STATIC_ROOT = os.path.join(BASE_DIR, 'staticfiles')

# Media files

# read the setting value from the environment variable

# dsn_configured_storage_class() requires the name of the setting
DefaultStorageClass = dsn_configured_storage_class('DEFAULT_STORAGE_DSN')

# Django's DEFAULT_FILE_STORAGE requires the class name
DEFAULT_FILE_STORAGE = 'myapp.settings.DefaultStorageClass'

# only required for local file storage and serving, in development
MEDIA_URL = 'media/'
MEDIA_ROOT = os.path.join('/data/media/')

(Note that the DEFAULT_FILE_STORAGE assumes your Django project was named myapp.)

Add a URL pattern for serving media files in local development

You will need to edit the project’s (e.g. myapp/

from django.conf import settings
from django.conf.urls.static import static

urlpatterns = [

if settings.DEBUG:
    urlpatterns.extend(static(settings.MEDIA_URL, document_root=settings.MEDIA_ROOT))

Extend the Dockerfile

Append to a command to the Dockerfile that will collect static files. Finally, depending which application gateway server you installed above, include the appropriate command to launch the application when a container starts:

RUN python collectstatic --noinput

# Select one of the following application gateway server commands
CMD uwsgi --http= --module=myapp.wsgi
CMD gunicorn --bind= --forwarded-allow-ips="*" myapp.wsgi
CMD uvicorn --host= --port=80 myapp.asgi:application

(Note that this assumes your Django project was named myapp.)

Run database migrations if required

The database may need to be migrated before you can start any application development work:

docker-compose run web python migrate

And create a Django superuser:

docker-compose run web python createsuperuser

Or, you can import the database content from an existing database.

Check the local site

You can now start up the site locally to test it:

docker-compose up

and log into the admin at

All the site’s configuration (Debug mode, ALLOWED_HOSTS, database settings, etc) is being provided by the environment variables in the .env-local file. On the cloud, the environment variables will be provided automatically by each environment.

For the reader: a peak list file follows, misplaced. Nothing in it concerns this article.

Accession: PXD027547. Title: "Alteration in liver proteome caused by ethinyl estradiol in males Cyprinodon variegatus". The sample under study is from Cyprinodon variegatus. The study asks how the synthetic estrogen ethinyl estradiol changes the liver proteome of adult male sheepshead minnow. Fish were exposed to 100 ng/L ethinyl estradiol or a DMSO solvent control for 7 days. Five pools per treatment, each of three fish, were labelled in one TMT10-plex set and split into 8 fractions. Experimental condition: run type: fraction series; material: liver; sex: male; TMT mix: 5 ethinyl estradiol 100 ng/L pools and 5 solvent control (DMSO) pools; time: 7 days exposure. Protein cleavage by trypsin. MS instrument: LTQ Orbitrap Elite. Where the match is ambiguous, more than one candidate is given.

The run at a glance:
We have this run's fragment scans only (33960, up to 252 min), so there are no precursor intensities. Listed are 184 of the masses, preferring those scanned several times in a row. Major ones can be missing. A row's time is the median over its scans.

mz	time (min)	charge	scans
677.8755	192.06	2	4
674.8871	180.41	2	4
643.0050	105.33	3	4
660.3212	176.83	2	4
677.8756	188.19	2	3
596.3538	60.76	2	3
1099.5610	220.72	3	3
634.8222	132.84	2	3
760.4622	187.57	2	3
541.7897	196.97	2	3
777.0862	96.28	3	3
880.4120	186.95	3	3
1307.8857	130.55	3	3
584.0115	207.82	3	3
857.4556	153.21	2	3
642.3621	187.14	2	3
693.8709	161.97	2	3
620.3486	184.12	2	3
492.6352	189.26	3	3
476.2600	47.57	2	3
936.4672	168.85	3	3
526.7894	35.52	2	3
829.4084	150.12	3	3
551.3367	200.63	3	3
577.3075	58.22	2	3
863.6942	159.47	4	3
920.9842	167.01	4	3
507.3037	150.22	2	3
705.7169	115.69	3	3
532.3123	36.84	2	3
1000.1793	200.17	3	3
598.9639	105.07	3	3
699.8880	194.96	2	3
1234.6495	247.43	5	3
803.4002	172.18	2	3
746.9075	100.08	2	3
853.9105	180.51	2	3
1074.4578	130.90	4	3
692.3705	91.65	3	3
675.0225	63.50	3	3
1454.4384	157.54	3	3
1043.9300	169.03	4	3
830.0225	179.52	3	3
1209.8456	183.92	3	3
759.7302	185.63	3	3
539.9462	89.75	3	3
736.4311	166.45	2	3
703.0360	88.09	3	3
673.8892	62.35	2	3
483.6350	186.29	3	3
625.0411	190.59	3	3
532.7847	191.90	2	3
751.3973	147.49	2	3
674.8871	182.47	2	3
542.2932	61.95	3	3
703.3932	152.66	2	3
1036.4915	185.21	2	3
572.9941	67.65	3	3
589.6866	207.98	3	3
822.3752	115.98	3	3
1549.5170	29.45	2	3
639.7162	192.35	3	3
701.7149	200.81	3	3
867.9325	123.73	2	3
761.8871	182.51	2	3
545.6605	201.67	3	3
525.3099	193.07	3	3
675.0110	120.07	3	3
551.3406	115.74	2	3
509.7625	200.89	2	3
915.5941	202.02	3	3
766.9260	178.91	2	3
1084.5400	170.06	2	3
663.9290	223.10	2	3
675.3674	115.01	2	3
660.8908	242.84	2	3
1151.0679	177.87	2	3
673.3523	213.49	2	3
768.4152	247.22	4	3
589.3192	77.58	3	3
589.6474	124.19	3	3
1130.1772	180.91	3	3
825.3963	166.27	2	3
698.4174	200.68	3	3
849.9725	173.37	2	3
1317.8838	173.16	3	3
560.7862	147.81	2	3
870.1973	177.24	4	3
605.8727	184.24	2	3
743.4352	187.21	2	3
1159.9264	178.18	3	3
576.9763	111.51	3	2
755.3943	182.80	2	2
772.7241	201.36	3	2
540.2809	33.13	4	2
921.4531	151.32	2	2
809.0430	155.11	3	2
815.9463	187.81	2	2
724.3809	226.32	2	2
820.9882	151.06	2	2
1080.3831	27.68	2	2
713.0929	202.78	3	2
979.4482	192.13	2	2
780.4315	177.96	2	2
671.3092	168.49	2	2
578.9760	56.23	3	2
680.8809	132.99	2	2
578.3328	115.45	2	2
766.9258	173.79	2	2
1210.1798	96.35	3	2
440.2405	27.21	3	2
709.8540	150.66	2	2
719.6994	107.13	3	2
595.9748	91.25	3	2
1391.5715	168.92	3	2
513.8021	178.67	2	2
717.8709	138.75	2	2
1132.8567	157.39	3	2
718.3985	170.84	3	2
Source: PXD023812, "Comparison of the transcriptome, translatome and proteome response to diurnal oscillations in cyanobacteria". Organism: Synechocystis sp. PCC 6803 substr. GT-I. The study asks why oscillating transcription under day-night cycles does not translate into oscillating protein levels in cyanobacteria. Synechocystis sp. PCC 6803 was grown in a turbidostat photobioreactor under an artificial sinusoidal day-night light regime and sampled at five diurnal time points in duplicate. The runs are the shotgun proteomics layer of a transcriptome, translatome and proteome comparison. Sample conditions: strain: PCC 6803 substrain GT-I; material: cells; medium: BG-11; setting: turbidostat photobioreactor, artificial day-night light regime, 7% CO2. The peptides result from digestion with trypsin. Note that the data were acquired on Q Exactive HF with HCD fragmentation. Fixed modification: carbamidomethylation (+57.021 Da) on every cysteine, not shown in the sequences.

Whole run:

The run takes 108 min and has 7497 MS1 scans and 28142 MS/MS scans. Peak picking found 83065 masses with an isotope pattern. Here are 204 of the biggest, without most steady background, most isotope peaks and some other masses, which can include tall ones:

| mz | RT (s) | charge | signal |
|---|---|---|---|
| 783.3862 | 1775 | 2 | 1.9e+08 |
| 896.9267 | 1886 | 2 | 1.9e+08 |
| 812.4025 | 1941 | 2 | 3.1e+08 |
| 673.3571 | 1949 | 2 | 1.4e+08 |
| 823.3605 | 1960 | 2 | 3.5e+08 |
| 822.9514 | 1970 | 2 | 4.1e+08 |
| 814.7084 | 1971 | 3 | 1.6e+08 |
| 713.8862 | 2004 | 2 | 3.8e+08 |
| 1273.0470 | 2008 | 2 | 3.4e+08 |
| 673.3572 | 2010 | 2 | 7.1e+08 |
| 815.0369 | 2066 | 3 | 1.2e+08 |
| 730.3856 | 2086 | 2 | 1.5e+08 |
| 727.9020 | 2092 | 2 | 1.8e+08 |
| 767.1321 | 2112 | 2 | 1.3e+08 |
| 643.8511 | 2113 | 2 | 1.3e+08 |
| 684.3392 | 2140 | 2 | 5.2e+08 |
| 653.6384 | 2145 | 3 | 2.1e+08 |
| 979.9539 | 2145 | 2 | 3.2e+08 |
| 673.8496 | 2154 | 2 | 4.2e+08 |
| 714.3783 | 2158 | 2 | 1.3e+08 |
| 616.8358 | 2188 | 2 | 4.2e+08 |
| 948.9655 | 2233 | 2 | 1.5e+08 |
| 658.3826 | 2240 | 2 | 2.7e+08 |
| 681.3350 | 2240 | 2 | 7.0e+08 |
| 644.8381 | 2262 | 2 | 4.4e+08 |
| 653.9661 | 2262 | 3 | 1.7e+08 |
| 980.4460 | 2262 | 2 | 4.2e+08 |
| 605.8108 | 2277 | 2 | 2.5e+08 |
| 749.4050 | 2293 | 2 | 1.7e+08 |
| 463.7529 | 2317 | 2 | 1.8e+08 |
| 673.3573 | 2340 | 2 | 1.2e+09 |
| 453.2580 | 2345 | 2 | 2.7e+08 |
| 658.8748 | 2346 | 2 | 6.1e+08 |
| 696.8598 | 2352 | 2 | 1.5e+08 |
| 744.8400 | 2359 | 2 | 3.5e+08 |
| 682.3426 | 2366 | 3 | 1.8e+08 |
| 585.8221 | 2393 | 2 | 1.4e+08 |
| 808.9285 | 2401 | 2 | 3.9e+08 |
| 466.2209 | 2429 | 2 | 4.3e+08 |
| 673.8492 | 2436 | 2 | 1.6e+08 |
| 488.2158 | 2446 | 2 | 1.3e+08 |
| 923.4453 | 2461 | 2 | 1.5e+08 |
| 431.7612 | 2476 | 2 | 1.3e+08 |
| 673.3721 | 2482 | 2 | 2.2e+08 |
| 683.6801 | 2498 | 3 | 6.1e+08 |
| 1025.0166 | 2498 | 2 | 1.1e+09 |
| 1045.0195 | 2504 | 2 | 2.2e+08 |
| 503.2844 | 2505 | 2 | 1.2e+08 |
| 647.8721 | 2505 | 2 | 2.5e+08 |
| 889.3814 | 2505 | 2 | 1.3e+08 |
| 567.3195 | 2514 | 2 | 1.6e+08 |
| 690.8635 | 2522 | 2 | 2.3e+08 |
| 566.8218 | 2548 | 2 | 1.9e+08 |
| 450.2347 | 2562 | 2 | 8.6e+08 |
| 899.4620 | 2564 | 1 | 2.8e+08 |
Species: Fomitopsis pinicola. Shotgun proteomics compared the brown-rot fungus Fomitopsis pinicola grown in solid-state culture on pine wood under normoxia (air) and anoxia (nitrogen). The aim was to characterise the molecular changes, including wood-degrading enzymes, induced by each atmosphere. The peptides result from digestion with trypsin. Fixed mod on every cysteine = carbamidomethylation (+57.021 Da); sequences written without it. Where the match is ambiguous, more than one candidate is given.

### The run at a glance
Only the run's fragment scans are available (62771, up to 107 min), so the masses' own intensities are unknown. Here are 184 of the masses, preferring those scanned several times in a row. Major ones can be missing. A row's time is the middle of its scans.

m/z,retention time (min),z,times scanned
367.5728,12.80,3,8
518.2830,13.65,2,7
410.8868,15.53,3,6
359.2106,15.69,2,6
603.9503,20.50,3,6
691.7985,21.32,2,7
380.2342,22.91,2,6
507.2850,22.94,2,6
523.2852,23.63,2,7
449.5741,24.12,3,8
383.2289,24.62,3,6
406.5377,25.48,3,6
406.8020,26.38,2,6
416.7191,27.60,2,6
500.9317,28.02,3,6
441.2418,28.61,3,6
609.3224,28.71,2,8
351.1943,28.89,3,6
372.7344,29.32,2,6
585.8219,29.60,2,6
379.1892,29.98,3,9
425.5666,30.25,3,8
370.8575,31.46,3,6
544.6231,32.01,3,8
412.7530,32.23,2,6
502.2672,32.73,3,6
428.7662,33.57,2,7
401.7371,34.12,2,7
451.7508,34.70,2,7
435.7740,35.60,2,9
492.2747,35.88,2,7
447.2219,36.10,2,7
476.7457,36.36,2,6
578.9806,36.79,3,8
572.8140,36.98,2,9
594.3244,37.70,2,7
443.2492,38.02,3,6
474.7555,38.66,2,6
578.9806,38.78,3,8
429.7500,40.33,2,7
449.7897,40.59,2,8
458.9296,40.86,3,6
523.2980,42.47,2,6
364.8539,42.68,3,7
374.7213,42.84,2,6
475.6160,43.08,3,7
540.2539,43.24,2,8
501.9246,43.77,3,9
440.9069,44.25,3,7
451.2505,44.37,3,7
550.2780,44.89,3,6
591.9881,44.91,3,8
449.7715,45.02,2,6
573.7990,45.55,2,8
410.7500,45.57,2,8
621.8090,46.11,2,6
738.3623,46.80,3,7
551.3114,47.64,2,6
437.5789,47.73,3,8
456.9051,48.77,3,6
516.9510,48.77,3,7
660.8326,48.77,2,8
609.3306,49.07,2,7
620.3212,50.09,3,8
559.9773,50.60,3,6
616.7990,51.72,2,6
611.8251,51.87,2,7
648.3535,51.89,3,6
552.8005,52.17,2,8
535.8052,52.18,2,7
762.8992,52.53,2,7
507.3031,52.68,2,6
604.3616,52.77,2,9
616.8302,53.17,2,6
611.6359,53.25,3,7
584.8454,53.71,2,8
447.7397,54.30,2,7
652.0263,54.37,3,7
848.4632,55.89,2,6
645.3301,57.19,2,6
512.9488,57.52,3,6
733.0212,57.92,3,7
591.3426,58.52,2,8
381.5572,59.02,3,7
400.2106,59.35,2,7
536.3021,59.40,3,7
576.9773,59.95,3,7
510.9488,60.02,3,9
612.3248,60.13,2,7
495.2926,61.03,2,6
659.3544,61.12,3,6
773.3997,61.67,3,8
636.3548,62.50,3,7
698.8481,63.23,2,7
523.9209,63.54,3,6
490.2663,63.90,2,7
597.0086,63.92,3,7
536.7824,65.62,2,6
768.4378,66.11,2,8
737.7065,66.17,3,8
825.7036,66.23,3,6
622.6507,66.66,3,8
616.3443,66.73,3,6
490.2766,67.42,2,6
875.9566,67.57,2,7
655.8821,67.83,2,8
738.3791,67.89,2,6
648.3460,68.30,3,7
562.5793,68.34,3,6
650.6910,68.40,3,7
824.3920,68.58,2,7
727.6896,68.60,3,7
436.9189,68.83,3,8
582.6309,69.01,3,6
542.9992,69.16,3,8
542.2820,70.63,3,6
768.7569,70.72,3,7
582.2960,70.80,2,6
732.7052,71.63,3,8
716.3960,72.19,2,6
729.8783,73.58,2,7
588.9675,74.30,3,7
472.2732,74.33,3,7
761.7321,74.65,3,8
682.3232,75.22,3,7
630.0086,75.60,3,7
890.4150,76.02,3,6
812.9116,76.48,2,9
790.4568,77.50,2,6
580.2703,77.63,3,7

Deployment and further development

Create a new project on Divio

In the Divio Control Panel add a new project, selecting the Build your own option.

Add database and media services

The new project does not include any additional services; they must be added manually. Use the Services menu to add a Postgres or MySQL database to match your choice earlier, and an S3 object storage instance for media.

Connect the local project to the cloud project

Your Divio project has a slug, based on the name you gave it when you created it. Run divio project list -g to get your project’s slug; you can also read the slug from the Control Panel.


divio project configure

and provide the slug. This creates a new file in the project at .divio/config.json.

The command also returns the Git remote value for the project. You’ll use this in the next step.

Now the local project is connected to the cloud project, divio project dashboard will open the project in the Control Panel.

Configure the Git repository

Initialise the project as a Git repository if it’s not Git-enabled already:

git init .

A .gitignore file is needed to exclude unwanted files from the repository. Add:

# Python

# Django

# Divio

# OS-specific patterns - add your own here

Add the project’s Git repository as a remote, using the value obtained from the divio project configure command above, for example:

git remote add origin

(Use e.g. divio as the remote name instead if you already have a remote named origin.)

Commit your work

git add .                                                 # add all the newly-created files
git commit -m "Created new project"                       # commit
git push --set-upstream --force origin [or divio] master  # push, overwriting any unneeded commits made by the Control Panel at creation time

You’ll now see “1 undeployed commit” listed for the project in the Control Panel.

Deploy the Test server

Deploy with:

divio project deploy

(or use the Deploy button in the Control Panel).

Once deployed, your project will be accessible via the Test server URL shown in the Control Panel (append /admin), but note that you won’t be able to log in until you complete the next step.

Working with the database on the cloud

Your cloud project does not yet have any content in the database, so you can’t log in or do any other work there. You can push the local database with the superuser you created to the Test environment:

divio project push db

or, use the divio project ssh command to open a shell in the Test environment. There you can execute Django migrations and create a superuser in the usual way.

Optionally, but recommended, you can run migrations automatically on deployment by adding a release command in the Control Panel.

Additional notes

See Working with our recommended Django project configuration for further guidance.